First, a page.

The city of Jericho was on lockdown. For fear of the army of Israel, the citizens of that walled city were not opening the gates for any reason, leaving it “shut up inside and outside” (v.1). If the city was going to be taken, Jericho’s massive walls would have to be breached.
As military strategies go, the “battle” plan described in verses 3-5 is one of the strangest in history. There were no weapons involved, there were no battering rams used, and there were no efforts to engage the enemy. It was more like the military presence in a parade: lots of marching and lots of noise but no fighting.
The priests were prominent in God’s plan, carrying the Ark of the Covenant and blowing their trumpets. Interestingly, the number seven was prominent in the plans, too. Seven is the number of completion and totality in the Bible, and its repetition (eleven times in this chapter) signaled the completeness of the victory God was going to bring about.
You are probably familiar with the ceremonial marching around Jericho. Companies of armed soldiers marched silently in forward and rear guards with the priests in the middle, carrying the Ark and blowing the trumpets continually. Thirteen times the Israelites circled the city, once a day for six days and seven times on the seventh. On the final lap around Jericho’s walls, everyone in the procession finally broke their silence with loud battle-cries. When they shouted, the Lord collapsed the walls inward, and they fell flat, leaving the city unprotected and open to attack. With swords drawn, the Israelite army rushed in over the crumbled walls and took the city. According to God’s instructions, every resident of Jericho was killed — except for Rahab the harlot and all who were in her house. God rewarded her remarkable faith and spared her life.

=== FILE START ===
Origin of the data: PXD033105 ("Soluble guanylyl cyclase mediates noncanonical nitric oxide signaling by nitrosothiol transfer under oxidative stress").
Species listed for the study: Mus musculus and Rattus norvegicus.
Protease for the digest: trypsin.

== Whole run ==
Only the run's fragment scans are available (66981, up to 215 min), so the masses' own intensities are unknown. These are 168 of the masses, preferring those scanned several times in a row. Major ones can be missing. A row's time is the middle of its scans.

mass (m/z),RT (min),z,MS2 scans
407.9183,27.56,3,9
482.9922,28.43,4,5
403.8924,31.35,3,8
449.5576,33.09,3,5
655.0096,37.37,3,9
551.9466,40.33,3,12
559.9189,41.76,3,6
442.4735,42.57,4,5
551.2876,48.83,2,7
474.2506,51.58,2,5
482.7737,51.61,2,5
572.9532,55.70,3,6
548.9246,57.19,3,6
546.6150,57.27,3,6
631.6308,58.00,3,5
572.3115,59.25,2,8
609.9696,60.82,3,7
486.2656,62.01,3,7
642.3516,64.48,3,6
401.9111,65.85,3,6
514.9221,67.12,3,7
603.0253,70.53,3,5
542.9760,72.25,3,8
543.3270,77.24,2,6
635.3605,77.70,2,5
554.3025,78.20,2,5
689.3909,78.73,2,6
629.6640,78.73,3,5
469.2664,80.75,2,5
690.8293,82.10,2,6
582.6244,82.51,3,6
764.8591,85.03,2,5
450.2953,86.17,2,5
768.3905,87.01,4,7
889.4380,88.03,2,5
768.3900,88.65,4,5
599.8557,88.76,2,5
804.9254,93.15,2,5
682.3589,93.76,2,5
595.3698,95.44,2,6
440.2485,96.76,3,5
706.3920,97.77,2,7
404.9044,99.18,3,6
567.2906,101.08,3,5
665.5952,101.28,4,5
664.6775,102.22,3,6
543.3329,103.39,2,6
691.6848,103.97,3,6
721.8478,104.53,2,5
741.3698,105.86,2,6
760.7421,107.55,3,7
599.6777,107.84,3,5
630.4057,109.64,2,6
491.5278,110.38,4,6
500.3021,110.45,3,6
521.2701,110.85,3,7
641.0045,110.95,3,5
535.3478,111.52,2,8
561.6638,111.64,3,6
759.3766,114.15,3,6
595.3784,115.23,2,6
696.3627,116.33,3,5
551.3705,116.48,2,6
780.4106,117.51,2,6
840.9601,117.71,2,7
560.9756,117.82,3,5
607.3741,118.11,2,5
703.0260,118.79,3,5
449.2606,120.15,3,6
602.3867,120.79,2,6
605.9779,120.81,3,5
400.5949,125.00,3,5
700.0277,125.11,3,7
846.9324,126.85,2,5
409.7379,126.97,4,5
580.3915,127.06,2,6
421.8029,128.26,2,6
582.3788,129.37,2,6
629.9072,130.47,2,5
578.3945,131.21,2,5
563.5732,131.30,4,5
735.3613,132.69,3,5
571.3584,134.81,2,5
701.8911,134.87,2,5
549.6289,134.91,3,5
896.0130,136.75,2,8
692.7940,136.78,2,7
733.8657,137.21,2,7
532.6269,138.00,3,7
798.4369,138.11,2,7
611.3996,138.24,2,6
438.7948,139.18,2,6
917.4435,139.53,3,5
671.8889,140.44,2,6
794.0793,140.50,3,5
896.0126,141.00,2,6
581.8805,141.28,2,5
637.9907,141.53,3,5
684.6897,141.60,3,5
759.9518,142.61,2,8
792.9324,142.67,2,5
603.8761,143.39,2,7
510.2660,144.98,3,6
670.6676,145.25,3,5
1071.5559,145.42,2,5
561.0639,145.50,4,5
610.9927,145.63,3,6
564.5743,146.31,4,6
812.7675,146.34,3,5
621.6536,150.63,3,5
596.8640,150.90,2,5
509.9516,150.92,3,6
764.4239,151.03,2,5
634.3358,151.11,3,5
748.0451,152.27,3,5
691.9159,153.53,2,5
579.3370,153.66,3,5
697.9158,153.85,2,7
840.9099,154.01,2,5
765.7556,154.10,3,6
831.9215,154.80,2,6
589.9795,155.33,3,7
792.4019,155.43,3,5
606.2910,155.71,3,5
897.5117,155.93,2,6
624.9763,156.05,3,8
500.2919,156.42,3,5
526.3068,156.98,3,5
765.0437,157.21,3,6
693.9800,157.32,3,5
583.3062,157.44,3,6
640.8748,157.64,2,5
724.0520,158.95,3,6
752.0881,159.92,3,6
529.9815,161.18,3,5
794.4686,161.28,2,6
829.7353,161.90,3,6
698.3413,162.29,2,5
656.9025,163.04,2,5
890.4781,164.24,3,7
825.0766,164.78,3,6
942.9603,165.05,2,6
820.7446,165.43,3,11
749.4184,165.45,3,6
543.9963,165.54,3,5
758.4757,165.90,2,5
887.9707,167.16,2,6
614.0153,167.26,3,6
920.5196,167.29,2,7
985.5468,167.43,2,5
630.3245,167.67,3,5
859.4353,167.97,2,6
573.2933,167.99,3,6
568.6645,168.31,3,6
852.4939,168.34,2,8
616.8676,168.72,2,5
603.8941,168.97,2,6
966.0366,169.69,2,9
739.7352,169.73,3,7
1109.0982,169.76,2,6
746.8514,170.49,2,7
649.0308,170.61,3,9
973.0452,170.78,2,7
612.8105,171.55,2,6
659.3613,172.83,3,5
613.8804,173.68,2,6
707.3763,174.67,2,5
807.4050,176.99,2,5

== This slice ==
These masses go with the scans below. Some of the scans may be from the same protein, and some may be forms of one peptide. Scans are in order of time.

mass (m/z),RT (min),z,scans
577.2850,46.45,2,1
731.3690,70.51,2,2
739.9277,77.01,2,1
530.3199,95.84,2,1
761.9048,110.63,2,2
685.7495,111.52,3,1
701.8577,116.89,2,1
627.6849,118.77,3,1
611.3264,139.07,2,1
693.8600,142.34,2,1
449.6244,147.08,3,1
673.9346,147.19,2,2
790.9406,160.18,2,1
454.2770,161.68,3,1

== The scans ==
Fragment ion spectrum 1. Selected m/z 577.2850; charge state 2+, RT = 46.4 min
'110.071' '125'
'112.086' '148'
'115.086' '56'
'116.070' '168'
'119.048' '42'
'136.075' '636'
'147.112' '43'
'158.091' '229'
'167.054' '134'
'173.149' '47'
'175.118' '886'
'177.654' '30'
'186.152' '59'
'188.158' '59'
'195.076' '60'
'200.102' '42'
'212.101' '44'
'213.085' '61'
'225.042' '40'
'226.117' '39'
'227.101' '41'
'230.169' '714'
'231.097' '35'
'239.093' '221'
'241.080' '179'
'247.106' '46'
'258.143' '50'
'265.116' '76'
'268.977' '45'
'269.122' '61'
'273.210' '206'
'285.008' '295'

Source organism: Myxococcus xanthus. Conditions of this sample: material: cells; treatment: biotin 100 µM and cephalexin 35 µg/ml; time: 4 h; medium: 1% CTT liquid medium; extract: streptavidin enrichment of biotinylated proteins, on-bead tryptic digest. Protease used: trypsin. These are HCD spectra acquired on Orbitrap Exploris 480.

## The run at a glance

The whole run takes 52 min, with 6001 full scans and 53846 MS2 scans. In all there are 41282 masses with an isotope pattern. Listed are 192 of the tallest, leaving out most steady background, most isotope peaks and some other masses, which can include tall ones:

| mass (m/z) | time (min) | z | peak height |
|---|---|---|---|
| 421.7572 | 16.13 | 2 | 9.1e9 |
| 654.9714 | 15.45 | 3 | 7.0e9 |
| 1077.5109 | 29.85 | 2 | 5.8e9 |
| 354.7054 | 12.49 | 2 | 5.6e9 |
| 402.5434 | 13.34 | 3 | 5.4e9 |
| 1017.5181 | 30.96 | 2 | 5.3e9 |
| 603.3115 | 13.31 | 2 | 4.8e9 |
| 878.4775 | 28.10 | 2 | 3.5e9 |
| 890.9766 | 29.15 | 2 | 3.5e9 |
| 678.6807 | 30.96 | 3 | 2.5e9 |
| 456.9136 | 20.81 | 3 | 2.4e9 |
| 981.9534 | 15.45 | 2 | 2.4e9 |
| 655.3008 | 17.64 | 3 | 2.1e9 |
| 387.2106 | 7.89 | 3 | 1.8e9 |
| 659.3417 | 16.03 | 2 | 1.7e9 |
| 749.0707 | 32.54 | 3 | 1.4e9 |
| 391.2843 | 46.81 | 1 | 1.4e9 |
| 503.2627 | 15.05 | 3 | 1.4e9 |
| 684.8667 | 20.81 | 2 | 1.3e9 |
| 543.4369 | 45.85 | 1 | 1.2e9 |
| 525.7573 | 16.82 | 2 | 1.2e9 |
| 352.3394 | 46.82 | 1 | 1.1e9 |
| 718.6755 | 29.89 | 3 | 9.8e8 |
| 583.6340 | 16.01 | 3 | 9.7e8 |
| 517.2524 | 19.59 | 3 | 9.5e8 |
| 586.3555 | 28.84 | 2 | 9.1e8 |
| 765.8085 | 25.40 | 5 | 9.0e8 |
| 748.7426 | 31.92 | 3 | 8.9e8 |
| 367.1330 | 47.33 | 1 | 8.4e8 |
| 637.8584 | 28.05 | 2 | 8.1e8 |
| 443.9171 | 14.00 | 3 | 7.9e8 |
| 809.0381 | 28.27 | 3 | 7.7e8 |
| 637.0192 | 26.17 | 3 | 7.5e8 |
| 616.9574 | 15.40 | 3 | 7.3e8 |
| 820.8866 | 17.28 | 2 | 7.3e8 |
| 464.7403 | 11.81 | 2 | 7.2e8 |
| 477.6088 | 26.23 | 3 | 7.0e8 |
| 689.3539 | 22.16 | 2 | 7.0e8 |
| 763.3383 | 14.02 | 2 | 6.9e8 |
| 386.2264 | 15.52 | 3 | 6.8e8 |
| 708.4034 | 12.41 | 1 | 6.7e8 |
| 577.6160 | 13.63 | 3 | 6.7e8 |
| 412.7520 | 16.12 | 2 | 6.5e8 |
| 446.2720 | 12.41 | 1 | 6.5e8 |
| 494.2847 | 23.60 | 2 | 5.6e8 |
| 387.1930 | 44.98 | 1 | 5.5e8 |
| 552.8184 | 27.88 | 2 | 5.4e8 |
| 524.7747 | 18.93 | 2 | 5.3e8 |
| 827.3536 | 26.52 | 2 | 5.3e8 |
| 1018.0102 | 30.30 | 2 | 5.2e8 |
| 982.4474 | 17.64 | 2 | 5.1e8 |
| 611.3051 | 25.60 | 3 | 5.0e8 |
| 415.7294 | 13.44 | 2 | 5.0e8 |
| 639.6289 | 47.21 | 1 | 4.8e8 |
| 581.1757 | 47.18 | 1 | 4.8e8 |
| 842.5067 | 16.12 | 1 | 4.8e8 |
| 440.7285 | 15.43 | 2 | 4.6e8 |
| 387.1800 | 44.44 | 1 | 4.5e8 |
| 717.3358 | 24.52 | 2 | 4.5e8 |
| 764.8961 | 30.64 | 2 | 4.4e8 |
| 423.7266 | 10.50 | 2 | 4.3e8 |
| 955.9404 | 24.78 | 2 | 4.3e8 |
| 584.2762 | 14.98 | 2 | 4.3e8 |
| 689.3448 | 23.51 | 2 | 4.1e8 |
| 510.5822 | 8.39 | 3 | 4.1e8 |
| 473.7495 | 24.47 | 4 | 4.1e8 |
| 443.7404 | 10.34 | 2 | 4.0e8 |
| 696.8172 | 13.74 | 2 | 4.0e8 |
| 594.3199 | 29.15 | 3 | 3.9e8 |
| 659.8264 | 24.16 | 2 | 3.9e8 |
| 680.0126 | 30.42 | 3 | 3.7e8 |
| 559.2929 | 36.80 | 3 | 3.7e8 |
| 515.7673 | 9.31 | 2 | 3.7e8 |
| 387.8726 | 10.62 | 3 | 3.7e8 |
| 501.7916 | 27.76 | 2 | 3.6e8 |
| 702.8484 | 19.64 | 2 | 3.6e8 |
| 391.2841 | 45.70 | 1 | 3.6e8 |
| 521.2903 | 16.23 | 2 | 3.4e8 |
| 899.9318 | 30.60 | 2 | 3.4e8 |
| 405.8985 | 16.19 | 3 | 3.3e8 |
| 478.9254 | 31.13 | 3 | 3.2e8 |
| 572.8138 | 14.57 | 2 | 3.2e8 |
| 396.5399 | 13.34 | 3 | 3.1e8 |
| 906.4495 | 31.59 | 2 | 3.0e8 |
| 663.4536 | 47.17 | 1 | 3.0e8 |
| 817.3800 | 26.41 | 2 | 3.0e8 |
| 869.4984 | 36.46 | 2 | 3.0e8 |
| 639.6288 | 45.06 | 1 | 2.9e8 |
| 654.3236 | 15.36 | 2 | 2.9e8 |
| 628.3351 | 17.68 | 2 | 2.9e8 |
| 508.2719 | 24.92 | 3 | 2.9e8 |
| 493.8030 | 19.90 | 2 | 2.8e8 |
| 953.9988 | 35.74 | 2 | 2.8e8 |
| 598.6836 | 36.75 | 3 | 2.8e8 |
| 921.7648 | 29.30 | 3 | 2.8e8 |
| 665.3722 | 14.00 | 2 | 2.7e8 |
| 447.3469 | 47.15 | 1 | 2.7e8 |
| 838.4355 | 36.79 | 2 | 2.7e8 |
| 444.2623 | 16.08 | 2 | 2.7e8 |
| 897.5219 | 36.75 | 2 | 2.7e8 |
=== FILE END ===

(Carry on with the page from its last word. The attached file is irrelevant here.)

The destruction of Jericho came about because of the miraculous intervention of God. It was His power that flattened the walls, not the power of Israel’s army — all they did was march around in circles blowing their horns! They could have shot their arrows and thrown their spears at the wall, but that would have had no effect. They could have pushed against the wall, but they could not have moved it (archeologists say that it was twenty feet thick in some spots).
Sometimes God gets us into situations in which the obstacles and problems are too high and wide and strong to overcome in our own power. And then when we choose to simply trust Him, He penetrates the impenetrable, accomplishes the impossible, and wins the victory for us! What an awesome God! Are you trusting Him today?
Note: This concludes today’s post, but you may read on if you want to learn more…
I feel compelled to say something about the total destruction of the people of Jericho. Verse 21 makes it clear that with the exception of Rahab’s family everyone, young and old, was killed “with the edge of the sword.” The sheer volume of bloodshed and loss of life causes us to cringe and to ask, “Why would God command such awful actions?”
Reading this passage and considering that question causes us to see two realities in the sharpest focus. First, we see the holiness of God on display as He completely cleansed the wickedness of Jericho from the Promised Land. Their sin, and the sin of the Canaanites at large, was legendary (see Leviticus 18:3-30). In the end, the wages of Jericho’s sin was death (Romans 6:23). Ezekiel 18:20 says, “The soul that sins shall die.” Their terrible annihilations made it impossible for them to ever be an evil influence on God’s people.
Second, in the salvation of Rahab (v.17, 23, 25) we see the grace of God displayed against the dark backdrop of His judgment. Only those who demonstrated faith in the one true God were saved by His grace, while those who persisted in their wickedness and rebellion against Him were destroyed.
These harsh realities are worth facing if they give us a clearer picture of our God who is seriously holy but shockingly gracious.